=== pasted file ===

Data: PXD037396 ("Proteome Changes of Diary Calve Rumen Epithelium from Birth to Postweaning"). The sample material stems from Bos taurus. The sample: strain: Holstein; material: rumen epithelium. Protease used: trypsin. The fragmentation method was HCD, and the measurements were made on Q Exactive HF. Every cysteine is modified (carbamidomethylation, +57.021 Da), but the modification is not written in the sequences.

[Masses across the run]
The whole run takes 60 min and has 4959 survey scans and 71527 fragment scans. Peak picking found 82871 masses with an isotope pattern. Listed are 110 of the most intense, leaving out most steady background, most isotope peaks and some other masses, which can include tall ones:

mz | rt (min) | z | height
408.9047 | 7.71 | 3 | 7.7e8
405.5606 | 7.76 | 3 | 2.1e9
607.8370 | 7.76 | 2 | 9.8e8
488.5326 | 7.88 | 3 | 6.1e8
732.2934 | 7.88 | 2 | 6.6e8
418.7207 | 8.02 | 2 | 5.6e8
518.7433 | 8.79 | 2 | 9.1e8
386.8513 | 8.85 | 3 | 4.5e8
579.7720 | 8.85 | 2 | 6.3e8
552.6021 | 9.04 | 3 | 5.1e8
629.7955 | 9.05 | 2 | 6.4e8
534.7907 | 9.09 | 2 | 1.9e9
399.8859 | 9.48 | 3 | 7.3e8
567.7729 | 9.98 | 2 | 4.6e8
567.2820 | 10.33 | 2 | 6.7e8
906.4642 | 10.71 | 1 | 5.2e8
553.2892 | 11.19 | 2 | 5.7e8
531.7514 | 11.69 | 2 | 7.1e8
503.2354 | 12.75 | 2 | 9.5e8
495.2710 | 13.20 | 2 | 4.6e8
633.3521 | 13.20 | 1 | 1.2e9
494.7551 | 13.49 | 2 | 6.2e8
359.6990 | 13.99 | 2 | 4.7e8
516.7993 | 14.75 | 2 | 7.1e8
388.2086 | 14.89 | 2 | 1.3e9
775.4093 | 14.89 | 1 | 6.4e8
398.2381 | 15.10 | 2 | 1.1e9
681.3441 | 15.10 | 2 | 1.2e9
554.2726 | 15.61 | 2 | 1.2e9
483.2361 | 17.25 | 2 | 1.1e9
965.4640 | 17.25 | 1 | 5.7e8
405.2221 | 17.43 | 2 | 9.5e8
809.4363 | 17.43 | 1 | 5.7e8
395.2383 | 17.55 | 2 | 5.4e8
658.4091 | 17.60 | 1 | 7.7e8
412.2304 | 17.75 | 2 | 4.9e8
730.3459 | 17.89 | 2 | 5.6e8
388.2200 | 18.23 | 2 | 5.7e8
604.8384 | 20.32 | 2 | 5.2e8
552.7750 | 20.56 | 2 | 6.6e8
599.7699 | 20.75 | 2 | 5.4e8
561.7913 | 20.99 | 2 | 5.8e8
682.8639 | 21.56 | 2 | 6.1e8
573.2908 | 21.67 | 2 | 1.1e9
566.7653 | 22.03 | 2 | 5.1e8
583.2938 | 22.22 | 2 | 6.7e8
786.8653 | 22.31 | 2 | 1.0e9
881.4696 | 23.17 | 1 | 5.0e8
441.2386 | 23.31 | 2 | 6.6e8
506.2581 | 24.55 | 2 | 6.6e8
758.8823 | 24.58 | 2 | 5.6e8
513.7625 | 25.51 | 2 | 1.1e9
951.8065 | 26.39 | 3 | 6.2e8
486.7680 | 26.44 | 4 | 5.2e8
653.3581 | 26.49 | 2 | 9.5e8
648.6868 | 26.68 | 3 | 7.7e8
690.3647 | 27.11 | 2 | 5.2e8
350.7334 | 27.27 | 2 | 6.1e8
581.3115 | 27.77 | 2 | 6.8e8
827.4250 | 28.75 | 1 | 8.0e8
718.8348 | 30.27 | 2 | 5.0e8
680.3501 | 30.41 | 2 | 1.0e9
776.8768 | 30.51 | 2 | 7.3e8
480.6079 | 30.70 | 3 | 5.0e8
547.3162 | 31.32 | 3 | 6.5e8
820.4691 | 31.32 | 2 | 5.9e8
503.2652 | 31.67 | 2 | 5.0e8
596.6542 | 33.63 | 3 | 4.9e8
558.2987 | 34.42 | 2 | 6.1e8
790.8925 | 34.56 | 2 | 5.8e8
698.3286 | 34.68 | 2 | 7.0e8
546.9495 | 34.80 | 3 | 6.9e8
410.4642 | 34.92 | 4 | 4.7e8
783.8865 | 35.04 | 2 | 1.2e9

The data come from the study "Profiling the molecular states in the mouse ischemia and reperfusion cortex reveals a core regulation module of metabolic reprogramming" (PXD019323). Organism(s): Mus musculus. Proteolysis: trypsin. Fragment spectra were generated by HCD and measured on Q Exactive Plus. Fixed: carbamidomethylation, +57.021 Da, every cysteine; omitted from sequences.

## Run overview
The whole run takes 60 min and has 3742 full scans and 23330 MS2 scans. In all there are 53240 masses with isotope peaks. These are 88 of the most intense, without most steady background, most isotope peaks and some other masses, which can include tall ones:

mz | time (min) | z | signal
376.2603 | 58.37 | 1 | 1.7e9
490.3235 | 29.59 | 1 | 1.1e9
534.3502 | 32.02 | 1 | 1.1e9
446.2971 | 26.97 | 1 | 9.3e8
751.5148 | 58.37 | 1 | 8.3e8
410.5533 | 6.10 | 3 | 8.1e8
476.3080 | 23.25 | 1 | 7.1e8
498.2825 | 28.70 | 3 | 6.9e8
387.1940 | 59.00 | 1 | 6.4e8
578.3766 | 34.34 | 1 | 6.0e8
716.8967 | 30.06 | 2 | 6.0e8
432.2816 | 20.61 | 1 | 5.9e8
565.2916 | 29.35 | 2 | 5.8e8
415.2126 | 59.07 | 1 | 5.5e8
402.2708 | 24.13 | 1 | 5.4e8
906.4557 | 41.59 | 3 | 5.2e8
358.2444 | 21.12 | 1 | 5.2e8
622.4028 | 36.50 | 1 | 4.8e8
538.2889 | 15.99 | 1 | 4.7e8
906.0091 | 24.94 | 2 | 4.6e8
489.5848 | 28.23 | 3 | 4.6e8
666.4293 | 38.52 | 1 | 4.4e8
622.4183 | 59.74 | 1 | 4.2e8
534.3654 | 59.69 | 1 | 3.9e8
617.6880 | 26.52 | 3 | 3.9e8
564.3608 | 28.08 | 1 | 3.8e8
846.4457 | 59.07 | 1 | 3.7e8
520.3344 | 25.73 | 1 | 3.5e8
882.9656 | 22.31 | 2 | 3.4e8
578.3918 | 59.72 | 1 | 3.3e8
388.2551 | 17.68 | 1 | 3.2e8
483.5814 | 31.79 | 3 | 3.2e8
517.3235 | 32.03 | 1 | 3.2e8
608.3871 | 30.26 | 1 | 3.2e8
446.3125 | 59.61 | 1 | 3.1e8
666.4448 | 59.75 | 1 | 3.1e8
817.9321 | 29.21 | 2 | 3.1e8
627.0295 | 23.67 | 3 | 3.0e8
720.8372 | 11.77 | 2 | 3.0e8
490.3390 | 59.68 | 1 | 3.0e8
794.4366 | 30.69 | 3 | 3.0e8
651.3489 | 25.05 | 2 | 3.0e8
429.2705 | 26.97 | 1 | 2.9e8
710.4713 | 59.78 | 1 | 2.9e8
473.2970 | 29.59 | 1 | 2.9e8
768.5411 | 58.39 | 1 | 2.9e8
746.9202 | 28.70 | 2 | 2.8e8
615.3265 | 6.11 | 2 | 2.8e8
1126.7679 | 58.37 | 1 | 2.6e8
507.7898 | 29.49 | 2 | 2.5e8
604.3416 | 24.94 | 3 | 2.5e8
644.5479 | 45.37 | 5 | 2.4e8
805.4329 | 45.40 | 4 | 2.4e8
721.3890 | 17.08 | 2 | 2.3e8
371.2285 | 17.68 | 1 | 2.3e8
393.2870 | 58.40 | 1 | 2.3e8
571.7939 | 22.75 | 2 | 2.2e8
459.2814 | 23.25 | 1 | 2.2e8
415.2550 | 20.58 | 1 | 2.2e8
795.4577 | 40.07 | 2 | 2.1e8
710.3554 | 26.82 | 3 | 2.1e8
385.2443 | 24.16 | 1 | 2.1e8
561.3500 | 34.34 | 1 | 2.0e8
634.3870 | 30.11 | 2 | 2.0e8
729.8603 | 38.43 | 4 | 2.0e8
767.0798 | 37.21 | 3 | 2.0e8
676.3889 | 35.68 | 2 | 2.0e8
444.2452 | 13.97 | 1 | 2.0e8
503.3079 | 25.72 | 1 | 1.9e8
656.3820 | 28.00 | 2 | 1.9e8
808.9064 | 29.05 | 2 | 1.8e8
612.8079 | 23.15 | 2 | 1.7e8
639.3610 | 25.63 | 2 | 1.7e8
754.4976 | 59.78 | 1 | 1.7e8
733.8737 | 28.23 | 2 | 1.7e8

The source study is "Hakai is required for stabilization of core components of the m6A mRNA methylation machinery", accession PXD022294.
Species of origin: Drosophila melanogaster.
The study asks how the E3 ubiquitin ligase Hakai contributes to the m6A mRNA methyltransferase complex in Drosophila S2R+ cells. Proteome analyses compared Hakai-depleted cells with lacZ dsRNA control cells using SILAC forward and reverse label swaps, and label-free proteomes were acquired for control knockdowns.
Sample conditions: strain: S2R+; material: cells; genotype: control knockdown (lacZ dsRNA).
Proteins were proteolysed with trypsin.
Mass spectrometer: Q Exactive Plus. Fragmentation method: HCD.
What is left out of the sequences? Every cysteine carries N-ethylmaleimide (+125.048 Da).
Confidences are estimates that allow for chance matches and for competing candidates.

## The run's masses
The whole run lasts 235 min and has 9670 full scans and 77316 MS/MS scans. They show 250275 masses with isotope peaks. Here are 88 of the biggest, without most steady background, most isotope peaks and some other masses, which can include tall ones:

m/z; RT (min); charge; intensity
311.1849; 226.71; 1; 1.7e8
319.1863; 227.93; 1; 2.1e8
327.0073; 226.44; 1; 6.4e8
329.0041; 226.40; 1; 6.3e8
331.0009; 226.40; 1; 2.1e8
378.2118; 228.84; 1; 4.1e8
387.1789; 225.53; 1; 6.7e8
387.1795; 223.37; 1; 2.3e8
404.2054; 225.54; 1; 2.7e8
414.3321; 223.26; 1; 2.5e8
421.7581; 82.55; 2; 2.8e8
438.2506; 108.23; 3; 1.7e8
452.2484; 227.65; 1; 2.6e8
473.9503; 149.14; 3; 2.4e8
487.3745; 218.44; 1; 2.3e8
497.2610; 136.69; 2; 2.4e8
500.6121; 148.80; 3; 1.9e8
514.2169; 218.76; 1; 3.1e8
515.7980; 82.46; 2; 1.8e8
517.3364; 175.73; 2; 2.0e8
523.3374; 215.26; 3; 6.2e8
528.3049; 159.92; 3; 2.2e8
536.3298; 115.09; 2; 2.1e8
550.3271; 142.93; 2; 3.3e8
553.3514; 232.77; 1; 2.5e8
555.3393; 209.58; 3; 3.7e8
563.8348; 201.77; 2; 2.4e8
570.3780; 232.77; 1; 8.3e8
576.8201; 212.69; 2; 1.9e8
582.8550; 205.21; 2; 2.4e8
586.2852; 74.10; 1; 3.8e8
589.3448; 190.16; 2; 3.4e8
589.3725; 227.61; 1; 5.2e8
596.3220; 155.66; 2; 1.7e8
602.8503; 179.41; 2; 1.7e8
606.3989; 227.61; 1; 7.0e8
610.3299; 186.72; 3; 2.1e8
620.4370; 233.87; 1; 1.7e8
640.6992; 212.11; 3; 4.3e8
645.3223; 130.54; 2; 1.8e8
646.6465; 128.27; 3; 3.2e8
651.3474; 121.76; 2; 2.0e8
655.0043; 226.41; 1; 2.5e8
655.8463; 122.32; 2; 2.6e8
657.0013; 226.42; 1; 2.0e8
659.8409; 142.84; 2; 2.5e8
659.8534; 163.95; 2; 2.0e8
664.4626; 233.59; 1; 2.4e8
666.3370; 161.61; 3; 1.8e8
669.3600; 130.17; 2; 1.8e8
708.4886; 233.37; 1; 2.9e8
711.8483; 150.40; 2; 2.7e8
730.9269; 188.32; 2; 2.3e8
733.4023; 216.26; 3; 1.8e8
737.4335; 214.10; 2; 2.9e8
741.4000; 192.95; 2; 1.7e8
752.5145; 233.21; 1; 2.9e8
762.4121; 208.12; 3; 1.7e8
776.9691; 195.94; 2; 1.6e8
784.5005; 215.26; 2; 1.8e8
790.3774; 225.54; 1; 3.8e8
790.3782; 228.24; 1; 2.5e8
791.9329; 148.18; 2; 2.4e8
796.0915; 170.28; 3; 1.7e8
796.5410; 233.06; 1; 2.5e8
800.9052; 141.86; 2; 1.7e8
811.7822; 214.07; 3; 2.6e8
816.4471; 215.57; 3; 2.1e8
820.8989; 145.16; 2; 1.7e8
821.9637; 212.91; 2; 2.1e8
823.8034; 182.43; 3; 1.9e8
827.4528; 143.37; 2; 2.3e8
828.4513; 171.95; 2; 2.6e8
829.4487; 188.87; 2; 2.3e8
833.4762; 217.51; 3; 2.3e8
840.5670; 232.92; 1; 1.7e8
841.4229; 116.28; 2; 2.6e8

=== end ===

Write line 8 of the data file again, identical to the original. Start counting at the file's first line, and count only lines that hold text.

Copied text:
488.5326 | 7.88 | 3 | 6.1e8